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Imagine if Little Red Riding Hood, Cinderella, Snow White, and Rumplestiltskin were all real. Imagine if all the fairy tale characters lived together, in another world. It’s not possible right? That’s what Alex and Conner Bailey think, that is until they are magically transported to this fictional world. What happened to Goldilocks after she left the three bears' house? How did Snow White, Cinderella, and Sleeping Beauty all marry Prince Charming without marrying the same man? What really happened to the Little Mermaid at the end of her story? All these questions and more, are answered in Chris Colfer’s wonderfully spun story of the fairy tale world. Most adventure books have one character who’s out of the ordinary, who’s super powerful, right from the start. Not this series. Not only is there one, normal protagonist, there are two somewhat average co-protagonists. Twins, named Alex and Conner Bailey. Alex is a bookworm, and Conner is something of a class clown. Later in the series, they both become more powerful, but they stay characters that real people can sympathize with, and feel like aren’t some super-powerful character that’s like nobody else.

The twins' whole world turns upside down when they discover that there is another dimension: A fairy tale dimension. The twins are thrown into one adventure of a lifetime after another. From flying a ship across the clouds in hopes to stop the evil Enchantress who cursed Sleeping Beauty, to battling the Evil Queen who wanted to kill Snow White, to climbing Rapunzel’s tower, or being kidnapped by trolls and goblins.

The six-book series is one that I’ve returned to time and again since I read it for the first time when I was eight. Now, at age twelve, I still enjoy it. Not only are Alex and Conner funny, intriguing characters, but it is so interesting to learn what Chris Colfer imagined had happened to your favorite fairy tale characters after their stories are over. Snow White, Red Riding Hood, Sleeping Beauty, Rapunzel, Goldilocks, Jack, and the Fairy Godmother are just a few of the characters you get to meet within the series. And there are so many other things that aren’t in the original fairy tales that make the fairy tales so much more interesting. Like why was the Evil Queen so evil? What made her turn from a lovely young woman to a terrifying monarch? And was there a reason that the Prince Charmings just happened to find Snow White or Sleeping Beauty? Were they searching for something else?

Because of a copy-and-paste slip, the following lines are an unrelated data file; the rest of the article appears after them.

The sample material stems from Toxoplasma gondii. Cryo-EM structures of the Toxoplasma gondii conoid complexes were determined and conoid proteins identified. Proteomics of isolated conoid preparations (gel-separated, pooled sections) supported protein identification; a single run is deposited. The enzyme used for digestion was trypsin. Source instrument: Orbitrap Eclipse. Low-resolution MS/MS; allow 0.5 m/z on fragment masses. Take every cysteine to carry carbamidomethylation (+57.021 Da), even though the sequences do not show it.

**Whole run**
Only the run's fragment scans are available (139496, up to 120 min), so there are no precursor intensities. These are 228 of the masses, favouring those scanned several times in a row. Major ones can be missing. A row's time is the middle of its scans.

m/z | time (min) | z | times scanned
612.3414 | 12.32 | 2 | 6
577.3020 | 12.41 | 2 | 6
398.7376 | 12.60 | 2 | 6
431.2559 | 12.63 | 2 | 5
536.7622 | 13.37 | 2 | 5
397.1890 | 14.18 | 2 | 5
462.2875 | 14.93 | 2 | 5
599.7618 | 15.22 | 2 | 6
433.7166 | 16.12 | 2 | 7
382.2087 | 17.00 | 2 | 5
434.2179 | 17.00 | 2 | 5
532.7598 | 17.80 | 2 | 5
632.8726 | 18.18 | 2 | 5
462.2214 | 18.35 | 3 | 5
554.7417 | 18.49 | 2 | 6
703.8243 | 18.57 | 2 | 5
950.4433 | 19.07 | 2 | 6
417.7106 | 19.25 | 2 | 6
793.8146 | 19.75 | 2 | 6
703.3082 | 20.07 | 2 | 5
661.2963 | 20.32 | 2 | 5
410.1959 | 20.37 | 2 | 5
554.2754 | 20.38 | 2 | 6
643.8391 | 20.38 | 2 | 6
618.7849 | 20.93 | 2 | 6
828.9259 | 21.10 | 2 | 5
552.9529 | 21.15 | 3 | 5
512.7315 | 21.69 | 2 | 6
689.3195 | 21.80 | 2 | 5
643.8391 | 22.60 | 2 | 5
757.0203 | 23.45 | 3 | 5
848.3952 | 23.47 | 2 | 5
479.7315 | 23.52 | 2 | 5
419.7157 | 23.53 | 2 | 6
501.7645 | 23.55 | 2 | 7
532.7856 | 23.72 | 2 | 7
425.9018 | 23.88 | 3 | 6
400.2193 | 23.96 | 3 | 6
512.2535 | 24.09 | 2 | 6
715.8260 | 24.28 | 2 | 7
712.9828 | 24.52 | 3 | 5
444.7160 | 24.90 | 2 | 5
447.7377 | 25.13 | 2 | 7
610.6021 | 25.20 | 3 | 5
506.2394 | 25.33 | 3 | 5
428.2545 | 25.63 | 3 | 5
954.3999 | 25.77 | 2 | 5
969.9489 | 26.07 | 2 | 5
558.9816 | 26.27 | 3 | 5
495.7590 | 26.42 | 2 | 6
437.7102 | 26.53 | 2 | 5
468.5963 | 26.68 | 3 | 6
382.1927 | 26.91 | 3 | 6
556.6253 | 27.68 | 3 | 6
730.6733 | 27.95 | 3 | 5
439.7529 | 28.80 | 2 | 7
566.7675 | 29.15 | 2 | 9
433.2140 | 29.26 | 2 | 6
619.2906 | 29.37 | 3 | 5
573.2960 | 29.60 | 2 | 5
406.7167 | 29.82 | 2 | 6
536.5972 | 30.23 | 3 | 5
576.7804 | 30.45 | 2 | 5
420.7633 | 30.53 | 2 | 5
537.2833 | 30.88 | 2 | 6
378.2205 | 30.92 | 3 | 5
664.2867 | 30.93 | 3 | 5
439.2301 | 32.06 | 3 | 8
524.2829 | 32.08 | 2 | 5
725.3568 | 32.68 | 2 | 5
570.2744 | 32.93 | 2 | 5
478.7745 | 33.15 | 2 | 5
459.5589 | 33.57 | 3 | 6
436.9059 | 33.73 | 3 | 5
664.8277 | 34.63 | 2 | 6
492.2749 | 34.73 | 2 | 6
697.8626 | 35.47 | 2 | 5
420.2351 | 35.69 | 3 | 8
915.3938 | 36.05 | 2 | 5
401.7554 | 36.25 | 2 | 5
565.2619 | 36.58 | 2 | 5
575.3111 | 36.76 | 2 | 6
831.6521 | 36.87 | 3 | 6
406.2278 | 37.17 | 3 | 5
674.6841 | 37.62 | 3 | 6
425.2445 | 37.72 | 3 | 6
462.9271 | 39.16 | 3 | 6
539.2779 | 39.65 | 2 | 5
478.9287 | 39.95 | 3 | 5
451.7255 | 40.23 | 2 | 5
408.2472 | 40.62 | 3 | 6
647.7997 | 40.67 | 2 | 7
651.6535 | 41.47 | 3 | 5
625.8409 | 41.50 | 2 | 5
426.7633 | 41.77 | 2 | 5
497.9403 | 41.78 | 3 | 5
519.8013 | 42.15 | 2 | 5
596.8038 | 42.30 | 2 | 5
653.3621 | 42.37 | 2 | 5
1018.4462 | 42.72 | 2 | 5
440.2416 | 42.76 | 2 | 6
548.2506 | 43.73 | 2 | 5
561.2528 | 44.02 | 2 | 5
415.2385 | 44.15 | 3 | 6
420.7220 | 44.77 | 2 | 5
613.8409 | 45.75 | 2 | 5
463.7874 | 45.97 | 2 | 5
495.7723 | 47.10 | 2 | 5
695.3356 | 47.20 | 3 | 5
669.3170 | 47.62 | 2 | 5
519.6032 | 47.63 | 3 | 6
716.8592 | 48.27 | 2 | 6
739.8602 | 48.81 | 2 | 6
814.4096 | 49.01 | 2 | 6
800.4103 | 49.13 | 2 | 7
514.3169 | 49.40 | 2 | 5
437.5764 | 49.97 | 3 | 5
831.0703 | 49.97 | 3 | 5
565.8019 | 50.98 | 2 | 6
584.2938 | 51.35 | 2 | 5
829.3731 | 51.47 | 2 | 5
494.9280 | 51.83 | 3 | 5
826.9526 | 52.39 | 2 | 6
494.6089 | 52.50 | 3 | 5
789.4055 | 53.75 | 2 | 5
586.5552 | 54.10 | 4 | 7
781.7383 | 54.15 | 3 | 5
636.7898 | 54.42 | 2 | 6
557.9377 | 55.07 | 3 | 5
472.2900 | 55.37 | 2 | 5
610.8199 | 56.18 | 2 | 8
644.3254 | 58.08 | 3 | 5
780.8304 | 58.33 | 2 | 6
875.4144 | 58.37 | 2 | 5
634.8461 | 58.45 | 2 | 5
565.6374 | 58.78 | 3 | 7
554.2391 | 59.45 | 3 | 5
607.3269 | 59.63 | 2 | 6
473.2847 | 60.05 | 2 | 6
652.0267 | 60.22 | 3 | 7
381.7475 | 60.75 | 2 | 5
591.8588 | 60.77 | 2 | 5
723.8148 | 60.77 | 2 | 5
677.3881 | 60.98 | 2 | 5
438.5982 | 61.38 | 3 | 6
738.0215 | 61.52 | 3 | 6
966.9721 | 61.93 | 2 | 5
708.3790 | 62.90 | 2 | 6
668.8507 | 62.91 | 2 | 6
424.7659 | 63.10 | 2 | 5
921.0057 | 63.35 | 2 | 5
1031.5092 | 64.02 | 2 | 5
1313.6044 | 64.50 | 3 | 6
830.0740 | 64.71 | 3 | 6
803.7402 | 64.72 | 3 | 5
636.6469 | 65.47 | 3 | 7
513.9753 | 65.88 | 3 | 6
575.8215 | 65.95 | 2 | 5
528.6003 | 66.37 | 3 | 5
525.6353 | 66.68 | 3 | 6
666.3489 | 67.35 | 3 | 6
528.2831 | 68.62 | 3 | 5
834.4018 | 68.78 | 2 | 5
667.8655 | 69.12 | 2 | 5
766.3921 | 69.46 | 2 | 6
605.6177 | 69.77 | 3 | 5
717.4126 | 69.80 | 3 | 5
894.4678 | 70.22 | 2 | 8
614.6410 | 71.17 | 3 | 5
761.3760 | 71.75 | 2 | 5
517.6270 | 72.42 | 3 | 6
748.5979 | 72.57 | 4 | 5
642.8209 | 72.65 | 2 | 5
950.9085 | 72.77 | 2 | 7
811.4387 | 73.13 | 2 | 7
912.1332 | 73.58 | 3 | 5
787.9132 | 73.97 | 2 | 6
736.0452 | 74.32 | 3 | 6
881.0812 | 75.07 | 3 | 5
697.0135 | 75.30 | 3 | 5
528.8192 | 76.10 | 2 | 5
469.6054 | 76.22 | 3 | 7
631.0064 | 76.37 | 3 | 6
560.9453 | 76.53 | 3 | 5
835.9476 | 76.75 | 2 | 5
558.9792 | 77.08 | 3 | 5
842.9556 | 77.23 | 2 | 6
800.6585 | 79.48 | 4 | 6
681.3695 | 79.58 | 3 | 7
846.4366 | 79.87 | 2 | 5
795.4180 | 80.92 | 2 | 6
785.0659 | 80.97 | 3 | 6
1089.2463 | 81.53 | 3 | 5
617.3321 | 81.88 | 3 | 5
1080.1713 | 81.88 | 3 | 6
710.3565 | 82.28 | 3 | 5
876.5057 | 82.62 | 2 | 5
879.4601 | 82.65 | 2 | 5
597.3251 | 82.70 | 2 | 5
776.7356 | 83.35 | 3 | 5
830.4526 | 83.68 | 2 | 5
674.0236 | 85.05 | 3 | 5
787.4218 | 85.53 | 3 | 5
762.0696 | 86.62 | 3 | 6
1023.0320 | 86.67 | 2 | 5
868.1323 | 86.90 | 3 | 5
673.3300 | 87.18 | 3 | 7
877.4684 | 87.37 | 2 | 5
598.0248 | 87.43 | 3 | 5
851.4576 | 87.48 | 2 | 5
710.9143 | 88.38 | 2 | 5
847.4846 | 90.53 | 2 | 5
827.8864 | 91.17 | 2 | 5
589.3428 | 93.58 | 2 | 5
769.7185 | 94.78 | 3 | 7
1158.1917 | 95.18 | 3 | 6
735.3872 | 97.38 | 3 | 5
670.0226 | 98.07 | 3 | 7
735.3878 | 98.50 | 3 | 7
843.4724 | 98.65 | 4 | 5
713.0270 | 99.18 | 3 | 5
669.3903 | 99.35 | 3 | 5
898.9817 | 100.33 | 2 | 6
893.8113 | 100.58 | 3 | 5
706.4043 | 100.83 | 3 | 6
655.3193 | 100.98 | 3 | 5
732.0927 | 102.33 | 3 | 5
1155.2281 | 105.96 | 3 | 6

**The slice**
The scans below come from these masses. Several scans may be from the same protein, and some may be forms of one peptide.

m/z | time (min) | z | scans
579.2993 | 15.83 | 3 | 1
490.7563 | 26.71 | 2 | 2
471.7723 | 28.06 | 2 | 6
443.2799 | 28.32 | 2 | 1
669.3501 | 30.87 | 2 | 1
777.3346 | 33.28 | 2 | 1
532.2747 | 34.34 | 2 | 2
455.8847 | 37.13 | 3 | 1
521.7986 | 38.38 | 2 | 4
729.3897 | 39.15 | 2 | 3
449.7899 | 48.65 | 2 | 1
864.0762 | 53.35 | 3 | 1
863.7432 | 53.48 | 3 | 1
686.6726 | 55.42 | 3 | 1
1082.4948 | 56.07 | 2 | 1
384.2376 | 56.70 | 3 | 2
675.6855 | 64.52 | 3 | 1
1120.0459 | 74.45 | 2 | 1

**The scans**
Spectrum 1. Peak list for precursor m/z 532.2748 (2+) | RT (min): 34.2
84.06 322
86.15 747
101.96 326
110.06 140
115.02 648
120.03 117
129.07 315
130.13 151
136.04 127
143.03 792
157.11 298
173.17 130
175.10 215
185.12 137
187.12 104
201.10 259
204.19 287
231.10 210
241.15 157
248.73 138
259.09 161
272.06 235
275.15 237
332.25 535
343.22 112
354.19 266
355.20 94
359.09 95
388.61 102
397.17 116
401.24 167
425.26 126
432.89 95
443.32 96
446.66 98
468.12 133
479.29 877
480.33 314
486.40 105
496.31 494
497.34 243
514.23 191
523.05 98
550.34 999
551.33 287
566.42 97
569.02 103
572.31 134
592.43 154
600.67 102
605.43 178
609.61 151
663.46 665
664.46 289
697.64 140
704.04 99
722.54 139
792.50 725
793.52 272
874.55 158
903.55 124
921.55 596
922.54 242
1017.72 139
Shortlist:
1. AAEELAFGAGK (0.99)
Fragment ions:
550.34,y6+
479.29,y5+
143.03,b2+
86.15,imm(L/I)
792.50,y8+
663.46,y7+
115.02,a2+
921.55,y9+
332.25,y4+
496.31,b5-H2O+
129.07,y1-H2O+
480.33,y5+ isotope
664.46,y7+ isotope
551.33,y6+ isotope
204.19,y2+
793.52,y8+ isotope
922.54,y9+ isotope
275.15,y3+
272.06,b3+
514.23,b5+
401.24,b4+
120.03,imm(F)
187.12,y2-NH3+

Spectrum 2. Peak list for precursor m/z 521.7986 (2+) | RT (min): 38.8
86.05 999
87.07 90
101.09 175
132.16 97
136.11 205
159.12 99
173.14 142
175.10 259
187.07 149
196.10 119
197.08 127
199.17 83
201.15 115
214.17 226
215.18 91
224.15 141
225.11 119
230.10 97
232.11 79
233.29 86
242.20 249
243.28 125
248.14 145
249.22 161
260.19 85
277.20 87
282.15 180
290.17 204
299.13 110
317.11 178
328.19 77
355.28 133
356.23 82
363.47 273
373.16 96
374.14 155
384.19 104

Another thing that I love about The Land of Stories is that it’s easy to see yourself within the pages. Maybe you’re a bookworm, like Alex, or a class clown, like Connor. Maybe you yourself have a twin. Maybe you see yourself in Goldilocks, or one of the fairies from the Fairy Kingdom.

I would recommend The Land of Stories to anyone ages nine and up. The stories do get scarier as they go on, but the first one is not that scary, and is okay for a slightly younger audience.

The Land of Stories by Chris Colfer. Little, Brown Books for Young Readers, 2016. Buy the book here and support Stone Soup in the process!

Want more fairy tale-themed stories? Check out the stories that young writers came up with during our Saturday Writing Workshop with the theme Fairy Tales with a Twist.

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